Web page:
Rollo GraysonRollo GraysonJuly 24, 2018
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4min1567

Most senior executives say Customer Experience is central to achieving their strategic priorities, but why do so many programmes fail to deliver on their promise?

The answer often lies in a lack of senior leadership championing the CX programme, particularly after it has launched. Once the novelty has worn off, the new programme and priorities change and leaders too often move on to the next urgent challenge. Their teams are left to continue managing and optimising the CX programme, often facing an uphill battle to continue the momentum the programme previously had.

Frankly, this is a mistake. When senior leaders move on to other areas of focus, with them goes control of investments, influence on what are seen as business priorities, and ultimately, the power to dictate how teams undertake their roles in delivering the Customer Experience. Without the buy-in and ongoing commitment from senior leaders, CX engagement programmes are doomed to fail.

Staff engagement is also part of the picture. Most customer-facing staff don’t start their day wanting to deliver poor Customer Experience. Typically it’s the processes or technology sitting behind their day-to-day working lives that prevent staff from delivering experiences that companies really want their customers to have.

This handicap drives staff disengagement and cynicism towards CX programmes. It is our view that senior leaders are the missing piece of the puzzle when it comes to engaging the organisation. Without senior leader commitment, there is little chance that the rest of the organisation will be convinced of the importance of CX.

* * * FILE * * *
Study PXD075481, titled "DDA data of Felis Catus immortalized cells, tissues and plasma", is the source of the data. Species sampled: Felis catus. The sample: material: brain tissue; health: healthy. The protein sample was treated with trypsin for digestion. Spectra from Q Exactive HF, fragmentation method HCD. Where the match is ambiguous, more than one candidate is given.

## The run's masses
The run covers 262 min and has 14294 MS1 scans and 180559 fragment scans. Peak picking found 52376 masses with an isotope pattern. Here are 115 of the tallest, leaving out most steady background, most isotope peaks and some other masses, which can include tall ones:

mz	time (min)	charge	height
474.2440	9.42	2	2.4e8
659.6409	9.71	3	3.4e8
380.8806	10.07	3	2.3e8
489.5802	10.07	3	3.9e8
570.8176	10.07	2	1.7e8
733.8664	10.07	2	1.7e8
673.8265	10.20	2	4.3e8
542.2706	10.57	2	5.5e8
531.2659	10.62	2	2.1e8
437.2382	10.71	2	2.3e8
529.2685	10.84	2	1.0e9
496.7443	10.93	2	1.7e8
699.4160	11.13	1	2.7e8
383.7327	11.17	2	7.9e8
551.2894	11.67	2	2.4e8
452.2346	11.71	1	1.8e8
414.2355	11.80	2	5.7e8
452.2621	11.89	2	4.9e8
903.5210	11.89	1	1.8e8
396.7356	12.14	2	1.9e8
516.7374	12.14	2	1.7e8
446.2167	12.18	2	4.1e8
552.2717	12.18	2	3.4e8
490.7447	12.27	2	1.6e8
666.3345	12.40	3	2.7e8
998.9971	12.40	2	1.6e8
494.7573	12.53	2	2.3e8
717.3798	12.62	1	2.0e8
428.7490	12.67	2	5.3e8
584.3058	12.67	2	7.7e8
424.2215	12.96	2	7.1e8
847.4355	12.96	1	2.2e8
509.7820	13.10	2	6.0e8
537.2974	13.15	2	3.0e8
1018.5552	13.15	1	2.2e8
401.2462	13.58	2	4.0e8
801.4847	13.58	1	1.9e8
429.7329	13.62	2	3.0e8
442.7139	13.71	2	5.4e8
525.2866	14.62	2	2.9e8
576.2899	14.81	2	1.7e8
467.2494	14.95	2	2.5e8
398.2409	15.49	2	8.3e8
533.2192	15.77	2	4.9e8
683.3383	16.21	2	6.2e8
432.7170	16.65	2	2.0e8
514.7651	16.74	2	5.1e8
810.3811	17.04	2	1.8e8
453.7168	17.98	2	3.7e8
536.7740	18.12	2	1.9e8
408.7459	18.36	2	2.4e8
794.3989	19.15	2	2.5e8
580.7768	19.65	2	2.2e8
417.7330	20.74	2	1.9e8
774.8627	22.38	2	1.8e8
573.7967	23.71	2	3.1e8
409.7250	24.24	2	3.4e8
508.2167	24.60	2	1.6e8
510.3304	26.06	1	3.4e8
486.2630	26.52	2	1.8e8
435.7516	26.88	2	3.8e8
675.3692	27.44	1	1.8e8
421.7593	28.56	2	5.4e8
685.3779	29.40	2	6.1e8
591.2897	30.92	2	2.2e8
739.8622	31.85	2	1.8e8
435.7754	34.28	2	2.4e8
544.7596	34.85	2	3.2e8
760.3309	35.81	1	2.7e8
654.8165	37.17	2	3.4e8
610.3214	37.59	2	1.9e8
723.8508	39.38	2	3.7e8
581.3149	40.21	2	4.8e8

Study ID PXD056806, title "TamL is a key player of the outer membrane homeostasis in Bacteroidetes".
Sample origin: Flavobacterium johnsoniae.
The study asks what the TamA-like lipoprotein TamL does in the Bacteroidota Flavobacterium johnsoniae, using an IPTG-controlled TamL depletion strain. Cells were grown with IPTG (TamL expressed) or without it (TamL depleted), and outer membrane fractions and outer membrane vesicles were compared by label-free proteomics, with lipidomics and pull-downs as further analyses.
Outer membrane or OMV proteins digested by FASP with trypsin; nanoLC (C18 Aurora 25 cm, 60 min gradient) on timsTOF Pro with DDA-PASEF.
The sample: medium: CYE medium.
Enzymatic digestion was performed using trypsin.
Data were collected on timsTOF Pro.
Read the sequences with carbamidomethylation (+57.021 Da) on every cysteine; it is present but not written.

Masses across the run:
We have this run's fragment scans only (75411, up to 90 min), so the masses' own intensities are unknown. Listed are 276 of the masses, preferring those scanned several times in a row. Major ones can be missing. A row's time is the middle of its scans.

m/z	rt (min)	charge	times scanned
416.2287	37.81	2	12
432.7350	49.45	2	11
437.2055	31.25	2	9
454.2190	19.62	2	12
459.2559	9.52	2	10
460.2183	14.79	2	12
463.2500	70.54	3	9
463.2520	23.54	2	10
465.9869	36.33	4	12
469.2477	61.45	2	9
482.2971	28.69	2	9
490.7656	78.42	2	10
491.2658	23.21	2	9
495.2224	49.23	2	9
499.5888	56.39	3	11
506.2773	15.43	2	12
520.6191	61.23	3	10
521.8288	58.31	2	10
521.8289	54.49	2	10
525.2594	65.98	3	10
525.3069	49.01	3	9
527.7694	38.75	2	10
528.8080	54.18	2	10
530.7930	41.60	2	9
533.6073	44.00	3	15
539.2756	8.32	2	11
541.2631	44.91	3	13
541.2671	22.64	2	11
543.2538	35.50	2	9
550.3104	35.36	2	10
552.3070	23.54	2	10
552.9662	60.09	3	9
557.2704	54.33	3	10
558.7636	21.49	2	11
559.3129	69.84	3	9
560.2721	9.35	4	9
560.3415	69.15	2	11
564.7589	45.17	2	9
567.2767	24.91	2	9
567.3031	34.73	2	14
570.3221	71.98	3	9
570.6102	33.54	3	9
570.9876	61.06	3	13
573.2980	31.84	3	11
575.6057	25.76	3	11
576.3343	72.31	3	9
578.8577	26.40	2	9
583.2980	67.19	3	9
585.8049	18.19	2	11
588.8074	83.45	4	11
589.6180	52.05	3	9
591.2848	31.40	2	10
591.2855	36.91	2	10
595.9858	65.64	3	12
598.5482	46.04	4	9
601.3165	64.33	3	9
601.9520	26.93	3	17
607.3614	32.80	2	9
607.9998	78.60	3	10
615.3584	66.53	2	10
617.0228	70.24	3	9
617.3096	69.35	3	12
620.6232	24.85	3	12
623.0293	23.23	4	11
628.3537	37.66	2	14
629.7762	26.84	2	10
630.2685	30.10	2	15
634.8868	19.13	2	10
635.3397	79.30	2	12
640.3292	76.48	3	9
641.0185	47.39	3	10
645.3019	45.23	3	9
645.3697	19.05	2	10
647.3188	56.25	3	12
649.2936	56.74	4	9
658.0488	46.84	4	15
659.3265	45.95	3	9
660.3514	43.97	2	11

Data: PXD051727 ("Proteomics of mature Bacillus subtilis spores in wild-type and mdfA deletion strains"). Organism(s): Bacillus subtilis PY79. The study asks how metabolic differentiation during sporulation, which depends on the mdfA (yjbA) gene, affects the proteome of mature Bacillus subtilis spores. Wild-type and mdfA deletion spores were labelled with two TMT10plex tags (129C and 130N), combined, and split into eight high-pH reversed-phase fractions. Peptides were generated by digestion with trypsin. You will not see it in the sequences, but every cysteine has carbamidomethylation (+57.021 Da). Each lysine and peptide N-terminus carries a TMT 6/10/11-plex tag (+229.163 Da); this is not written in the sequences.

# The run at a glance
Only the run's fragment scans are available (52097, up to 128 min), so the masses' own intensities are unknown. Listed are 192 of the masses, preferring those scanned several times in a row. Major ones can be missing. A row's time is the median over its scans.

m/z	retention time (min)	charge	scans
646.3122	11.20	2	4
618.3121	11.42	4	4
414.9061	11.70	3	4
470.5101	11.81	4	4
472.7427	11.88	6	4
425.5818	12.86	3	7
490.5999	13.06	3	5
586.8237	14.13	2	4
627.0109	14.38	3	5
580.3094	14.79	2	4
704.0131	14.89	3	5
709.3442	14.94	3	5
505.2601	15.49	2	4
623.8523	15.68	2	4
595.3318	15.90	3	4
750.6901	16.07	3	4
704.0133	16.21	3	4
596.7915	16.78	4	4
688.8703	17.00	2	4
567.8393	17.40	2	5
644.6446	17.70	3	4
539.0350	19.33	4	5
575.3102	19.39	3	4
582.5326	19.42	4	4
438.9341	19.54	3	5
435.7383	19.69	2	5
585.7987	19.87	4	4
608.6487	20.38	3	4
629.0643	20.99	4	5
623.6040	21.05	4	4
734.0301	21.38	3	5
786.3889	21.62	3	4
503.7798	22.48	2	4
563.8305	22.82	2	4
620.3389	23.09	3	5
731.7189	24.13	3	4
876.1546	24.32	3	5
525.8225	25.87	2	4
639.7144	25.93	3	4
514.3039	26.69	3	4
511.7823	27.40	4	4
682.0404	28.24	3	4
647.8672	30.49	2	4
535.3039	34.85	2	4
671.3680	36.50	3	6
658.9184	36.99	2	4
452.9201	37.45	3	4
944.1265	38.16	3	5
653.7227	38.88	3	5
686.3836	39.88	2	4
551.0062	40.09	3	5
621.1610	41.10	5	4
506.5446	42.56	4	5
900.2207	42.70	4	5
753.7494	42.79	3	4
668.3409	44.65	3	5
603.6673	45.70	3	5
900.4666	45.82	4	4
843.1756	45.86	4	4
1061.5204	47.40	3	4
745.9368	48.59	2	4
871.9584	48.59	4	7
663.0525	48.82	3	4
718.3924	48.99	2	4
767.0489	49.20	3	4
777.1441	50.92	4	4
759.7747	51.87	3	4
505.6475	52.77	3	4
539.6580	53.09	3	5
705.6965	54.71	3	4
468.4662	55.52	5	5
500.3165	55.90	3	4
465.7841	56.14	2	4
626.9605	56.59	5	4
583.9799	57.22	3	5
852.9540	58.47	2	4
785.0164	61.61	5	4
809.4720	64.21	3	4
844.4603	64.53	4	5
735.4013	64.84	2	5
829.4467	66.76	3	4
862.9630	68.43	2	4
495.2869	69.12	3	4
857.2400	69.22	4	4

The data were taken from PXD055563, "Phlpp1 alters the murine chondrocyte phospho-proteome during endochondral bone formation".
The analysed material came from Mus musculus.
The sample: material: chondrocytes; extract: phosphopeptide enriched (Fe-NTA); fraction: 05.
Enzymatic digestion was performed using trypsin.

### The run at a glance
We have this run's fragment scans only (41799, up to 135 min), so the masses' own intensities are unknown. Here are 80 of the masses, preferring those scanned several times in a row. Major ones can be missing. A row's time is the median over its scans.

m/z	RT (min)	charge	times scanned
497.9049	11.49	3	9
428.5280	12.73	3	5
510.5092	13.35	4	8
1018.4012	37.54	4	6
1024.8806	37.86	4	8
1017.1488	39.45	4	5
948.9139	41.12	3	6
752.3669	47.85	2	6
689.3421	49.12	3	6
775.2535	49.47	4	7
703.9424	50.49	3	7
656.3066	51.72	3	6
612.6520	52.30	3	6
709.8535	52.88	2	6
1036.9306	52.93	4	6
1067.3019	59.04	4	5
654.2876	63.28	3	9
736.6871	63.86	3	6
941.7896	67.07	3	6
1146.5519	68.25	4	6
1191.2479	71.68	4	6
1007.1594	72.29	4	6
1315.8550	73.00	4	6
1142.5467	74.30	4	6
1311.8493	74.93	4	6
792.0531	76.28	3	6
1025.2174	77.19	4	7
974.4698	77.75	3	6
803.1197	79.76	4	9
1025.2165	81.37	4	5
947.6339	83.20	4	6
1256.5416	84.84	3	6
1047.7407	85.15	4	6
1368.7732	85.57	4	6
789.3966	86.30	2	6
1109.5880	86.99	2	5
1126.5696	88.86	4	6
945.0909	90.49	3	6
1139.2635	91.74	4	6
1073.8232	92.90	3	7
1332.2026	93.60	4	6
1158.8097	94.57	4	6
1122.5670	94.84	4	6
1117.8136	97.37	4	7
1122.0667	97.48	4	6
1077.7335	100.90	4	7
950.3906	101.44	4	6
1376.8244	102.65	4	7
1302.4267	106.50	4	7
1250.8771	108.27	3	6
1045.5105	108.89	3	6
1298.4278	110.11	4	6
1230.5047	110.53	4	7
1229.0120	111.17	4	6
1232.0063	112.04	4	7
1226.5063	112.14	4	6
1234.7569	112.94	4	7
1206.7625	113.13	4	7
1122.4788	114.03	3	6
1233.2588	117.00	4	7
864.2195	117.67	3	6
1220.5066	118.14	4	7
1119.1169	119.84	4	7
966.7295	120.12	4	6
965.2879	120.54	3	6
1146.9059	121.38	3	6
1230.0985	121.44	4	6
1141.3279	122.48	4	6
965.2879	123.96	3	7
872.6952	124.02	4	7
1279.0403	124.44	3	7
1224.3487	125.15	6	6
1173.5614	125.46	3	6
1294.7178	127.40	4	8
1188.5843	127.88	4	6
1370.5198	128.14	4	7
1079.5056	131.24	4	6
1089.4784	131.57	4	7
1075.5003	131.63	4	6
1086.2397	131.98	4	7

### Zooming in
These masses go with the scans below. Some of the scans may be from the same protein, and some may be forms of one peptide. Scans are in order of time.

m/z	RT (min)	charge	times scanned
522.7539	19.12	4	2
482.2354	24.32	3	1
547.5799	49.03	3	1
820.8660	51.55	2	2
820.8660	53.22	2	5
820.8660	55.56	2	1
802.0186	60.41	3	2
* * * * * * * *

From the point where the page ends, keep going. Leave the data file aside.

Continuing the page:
Here are three ways to get the best from senior leadership and help CX programmes deliver on their promise of increased profitability and differentiation.

Firstly, senior leaders need to be convinced of the value (financial and otherwise). Business leaders understand that happy customers lead to happy shareholders. Putting a financial value on CX gives senior leaders the tools they need to really understand the impact of CX, make educated decisions, and track outcomes for both the customer and the business. 

Secondly, make them accountable – the buck needs to stop at the top. The most successful projects we’ve worked on had senior leaders personally responsible for CX performance. It may be controversial, but tying compensation to CX performance is a growing trend and the leadership team is a logical place to start.

The third suggestion is to lock in ongoing commitment. Effective ways to achieve this include leaders frequently communicating their support across the organisation and calling customers to discuss their feedback.

It is our experience that CX programmes with ‘here today, gone tomorrow’ levels of engagement from senior leaders inevitably fizzle out and fail. Is your CX programme destined to have the same fate?

Rollo Grayson is Senior Manager – Customer Experience Activation with Kantar TNS.

 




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